What is that yellow tag? It’s good to know before you catch one.
As much as I post about TAG Louisiana on a website that receives tens of thousands of visitors each month and a Facebook page that reaches millions more, it’s a shock there are people who still don’t know what those yellow tags in fish are.
So let me elaborate, as I think it’s really important. You may unintentionally become a key player in conservation one day!
It’s a simple tracking device attached to fish for research purposes.
These fish are usually speckled trout and redfish, but may occasionally be largemouth bass, flounder or any other number of inshore species.
The organization ultimately responsible for these tags is TAG Louisiana, part of the Louisiana Department of Wildlife and Fisheries.
TAG Louisiana uses volunteers to tag these fish. In turn, they get to see where the fish swim and how they grow.
Are you familiar with the Statewide Tournament and Angler’s Rodeo (STAR)?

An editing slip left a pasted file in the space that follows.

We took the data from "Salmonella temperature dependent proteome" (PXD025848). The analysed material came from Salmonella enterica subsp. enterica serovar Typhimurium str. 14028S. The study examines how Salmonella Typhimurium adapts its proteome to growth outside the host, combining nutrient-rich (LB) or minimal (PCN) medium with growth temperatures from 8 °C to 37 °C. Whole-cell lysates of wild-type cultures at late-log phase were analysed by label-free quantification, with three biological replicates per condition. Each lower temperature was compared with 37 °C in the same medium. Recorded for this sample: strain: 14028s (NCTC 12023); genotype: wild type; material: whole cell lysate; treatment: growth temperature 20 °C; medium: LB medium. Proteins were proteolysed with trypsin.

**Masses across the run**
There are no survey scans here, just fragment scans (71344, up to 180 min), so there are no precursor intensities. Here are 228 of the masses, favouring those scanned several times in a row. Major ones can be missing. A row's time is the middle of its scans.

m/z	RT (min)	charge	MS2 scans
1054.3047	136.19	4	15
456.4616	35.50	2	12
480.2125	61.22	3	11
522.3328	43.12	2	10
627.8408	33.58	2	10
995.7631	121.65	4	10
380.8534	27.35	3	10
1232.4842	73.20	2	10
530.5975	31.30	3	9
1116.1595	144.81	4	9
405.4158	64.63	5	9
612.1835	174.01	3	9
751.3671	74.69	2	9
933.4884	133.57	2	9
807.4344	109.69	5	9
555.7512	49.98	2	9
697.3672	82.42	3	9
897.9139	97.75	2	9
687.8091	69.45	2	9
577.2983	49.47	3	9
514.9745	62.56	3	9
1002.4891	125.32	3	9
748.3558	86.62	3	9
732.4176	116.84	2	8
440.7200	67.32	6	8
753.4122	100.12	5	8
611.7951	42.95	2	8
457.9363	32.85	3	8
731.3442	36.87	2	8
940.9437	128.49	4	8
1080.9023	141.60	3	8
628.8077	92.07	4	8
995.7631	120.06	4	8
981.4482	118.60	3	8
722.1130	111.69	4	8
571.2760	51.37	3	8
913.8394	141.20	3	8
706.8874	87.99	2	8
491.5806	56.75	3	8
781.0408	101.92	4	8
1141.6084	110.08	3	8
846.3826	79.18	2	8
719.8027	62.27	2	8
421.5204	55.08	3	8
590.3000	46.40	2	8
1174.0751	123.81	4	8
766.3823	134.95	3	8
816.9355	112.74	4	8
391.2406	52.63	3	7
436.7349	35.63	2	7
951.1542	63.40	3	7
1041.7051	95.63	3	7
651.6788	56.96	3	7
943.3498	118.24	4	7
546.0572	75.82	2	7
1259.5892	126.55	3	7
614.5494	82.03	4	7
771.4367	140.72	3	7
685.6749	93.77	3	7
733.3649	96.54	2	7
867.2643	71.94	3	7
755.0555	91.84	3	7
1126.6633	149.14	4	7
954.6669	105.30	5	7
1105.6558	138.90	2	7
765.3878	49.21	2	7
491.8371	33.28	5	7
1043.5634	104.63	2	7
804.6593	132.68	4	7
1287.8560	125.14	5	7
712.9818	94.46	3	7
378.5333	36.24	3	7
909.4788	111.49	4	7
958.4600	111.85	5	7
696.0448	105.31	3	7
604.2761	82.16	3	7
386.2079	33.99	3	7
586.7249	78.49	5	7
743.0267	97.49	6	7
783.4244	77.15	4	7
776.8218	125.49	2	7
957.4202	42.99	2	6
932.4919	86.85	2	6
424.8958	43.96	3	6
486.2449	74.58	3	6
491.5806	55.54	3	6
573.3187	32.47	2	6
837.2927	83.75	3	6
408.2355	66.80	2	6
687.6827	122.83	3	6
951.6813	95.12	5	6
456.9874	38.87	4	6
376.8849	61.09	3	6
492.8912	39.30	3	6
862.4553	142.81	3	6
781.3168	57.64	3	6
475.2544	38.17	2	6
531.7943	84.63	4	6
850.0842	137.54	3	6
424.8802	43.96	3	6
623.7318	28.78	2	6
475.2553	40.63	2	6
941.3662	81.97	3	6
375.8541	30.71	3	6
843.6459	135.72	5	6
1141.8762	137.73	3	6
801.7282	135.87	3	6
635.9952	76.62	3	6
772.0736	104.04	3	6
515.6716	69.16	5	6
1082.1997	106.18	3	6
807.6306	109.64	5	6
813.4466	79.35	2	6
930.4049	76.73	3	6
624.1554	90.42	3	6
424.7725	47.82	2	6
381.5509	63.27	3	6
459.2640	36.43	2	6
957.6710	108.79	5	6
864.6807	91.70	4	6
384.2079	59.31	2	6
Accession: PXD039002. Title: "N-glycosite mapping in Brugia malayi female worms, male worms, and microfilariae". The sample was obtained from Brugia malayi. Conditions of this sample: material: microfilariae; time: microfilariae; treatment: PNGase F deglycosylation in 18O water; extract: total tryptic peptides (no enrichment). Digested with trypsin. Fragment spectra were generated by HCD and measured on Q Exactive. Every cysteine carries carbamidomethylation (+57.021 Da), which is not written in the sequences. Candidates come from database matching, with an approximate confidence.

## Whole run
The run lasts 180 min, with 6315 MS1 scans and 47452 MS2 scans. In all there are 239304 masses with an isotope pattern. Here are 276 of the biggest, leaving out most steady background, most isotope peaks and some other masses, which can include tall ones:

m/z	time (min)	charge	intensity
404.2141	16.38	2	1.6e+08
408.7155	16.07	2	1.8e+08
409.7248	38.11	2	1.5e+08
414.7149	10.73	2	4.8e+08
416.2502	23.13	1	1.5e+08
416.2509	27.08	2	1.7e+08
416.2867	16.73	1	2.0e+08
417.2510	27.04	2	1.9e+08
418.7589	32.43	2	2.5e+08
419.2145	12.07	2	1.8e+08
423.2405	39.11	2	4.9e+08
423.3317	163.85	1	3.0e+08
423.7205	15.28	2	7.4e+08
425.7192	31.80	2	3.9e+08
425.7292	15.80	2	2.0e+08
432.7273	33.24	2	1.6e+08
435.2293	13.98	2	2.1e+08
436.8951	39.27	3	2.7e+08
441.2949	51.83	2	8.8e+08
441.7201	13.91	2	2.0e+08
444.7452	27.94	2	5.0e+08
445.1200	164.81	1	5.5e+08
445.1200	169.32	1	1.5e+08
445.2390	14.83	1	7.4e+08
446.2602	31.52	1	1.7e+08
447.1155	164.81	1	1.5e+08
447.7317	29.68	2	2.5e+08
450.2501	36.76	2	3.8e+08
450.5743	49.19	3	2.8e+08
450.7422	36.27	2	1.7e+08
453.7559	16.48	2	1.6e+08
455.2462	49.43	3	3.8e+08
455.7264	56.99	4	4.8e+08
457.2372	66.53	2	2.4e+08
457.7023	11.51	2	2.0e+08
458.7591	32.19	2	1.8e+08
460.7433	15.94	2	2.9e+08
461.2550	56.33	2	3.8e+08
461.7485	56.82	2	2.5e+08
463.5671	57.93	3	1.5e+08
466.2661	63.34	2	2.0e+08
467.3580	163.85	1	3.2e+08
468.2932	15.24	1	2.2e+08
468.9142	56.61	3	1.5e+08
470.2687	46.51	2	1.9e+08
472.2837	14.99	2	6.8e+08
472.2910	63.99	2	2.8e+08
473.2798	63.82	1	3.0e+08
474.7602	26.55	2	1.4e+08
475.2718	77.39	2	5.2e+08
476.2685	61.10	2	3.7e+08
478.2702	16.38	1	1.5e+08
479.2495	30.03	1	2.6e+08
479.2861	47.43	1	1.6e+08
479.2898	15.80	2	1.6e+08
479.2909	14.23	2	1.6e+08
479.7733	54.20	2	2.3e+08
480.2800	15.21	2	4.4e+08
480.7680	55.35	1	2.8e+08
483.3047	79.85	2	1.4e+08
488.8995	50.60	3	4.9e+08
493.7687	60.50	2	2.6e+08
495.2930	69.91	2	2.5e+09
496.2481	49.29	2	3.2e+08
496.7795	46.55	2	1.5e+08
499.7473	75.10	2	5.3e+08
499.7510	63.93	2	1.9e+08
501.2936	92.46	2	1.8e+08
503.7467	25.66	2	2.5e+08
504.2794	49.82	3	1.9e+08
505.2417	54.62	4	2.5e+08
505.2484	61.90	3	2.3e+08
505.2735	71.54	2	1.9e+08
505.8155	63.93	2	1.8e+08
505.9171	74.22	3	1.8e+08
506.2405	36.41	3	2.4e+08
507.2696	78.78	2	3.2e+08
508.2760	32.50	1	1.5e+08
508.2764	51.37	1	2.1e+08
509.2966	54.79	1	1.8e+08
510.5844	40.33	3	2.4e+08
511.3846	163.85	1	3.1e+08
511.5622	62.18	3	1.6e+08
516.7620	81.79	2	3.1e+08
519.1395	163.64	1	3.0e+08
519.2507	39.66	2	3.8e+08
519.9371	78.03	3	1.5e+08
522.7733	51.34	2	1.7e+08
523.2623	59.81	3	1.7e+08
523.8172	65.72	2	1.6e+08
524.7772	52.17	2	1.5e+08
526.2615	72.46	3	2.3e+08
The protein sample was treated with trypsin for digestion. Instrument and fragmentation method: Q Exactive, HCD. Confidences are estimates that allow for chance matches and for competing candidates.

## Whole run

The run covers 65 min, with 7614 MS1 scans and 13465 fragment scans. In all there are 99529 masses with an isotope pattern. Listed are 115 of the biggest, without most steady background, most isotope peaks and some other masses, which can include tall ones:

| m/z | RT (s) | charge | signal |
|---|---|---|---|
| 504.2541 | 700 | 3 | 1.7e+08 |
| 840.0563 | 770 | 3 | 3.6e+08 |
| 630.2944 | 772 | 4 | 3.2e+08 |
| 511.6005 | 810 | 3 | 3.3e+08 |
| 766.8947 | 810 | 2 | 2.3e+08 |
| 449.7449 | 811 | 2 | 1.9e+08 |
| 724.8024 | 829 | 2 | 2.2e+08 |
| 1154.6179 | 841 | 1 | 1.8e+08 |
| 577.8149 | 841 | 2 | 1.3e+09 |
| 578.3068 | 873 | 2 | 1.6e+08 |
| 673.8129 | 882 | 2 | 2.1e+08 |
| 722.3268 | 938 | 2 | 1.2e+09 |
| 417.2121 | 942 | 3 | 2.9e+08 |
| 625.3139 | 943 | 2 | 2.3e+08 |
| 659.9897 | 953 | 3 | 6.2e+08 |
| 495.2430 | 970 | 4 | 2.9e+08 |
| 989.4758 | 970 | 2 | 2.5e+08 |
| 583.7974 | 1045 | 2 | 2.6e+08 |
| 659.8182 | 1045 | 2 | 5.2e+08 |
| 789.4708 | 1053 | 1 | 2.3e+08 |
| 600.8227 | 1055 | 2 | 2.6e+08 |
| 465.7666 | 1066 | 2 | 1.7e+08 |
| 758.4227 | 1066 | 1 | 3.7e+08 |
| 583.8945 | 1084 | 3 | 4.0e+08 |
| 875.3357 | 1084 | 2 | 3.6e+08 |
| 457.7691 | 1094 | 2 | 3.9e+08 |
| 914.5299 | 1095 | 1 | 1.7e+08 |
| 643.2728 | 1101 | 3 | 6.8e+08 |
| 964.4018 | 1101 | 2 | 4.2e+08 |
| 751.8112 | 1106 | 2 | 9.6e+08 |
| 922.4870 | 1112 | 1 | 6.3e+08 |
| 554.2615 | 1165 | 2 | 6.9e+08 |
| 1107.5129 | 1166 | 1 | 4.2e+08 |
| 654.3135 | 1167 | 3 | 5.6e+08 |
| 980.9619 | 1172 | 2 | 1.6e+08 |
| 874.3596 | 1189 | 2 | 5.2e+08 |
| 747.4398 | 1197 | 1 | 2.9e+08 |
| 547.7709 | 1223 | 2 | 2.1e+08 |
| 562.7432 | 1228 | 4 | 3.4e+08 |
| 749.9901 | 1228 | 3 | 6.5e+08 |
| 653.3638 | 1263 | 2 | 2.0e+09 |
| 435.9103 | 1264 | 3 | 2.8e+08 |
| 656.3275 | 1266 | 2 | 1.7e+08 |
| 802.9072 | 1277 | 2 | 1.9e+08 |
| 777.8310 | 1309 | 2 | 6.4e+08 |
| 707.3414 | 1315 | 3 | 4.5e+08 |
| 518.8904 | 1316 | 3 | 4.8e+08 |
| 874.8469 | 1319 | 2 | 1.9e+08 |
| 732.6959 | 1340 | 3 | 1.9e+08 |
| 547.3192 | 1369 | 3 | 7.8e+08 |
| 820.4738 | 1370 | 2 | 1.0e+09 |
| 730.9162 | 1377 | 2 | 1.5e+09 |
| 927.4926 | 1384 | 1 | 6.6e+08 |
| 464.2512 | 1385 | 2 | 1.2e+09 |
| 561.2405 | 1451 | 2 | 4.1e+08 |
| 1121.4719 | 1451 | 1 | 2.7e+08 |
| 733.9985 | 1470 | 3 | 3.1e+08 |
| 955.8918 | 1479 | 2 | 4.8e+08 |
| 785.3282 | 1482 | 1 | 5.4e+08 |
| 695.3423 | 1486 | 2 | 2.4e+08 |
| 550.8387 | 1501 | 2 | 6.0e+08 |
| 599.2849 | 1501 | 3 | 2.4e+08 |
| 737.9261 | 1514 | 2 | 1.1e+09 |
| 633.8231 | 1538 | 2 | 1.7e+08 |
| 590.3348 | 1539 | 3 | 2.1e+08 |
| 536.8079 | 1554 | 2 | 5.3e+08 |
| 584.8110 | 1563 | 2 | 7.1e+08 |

It’s put on by the Coastal Conservation Association each year.
If you catch a fish with a red tag in its back can win you a pickup truck or bay boat. Pretty cool, right? But yellow tags are not STAR tags. STAR tags are red.
The idea is that the fish will eventually be recaptured by an angler, who will notice the tag and call the 1-800 number to report the fish’s length and location.
Don’t worry, they don’t need the exact spot, just the body of water the fish was caught in! In turn, that angler gets free swag in the mail.
Some believe it is against the law to keep a tagged speck or red. This simply isn’t true. It’s ok to keep them, after all, you caught it.
If I had to choose between keeping a tagged fish or letting it go, I am going to let it go so it can continue to keep soldiering on for science.
I caught a tagged redfish in the beginning of February and you know I let him go!
Taggers invest a lot of time, money and effort into tagging, so why not scratch their back and let the fish go? No one is starving when they go fishing.
Now, if I had to choose between someone keeping my tagged fish and not reporting it or reporting it and letting it hit ice, I would choose that they call the 1-800 number and make a tasty poboy.
Check out my article on how to become a citizen scientist and contribute to the marsh.
Devin is the founder of Louisiana Fishing Blog and enjoys exploring new fishing spots on Louisiana's coast. He prefers using artificial lures and casting tackle, but won't hesitate to break out a popping cork when the time is right.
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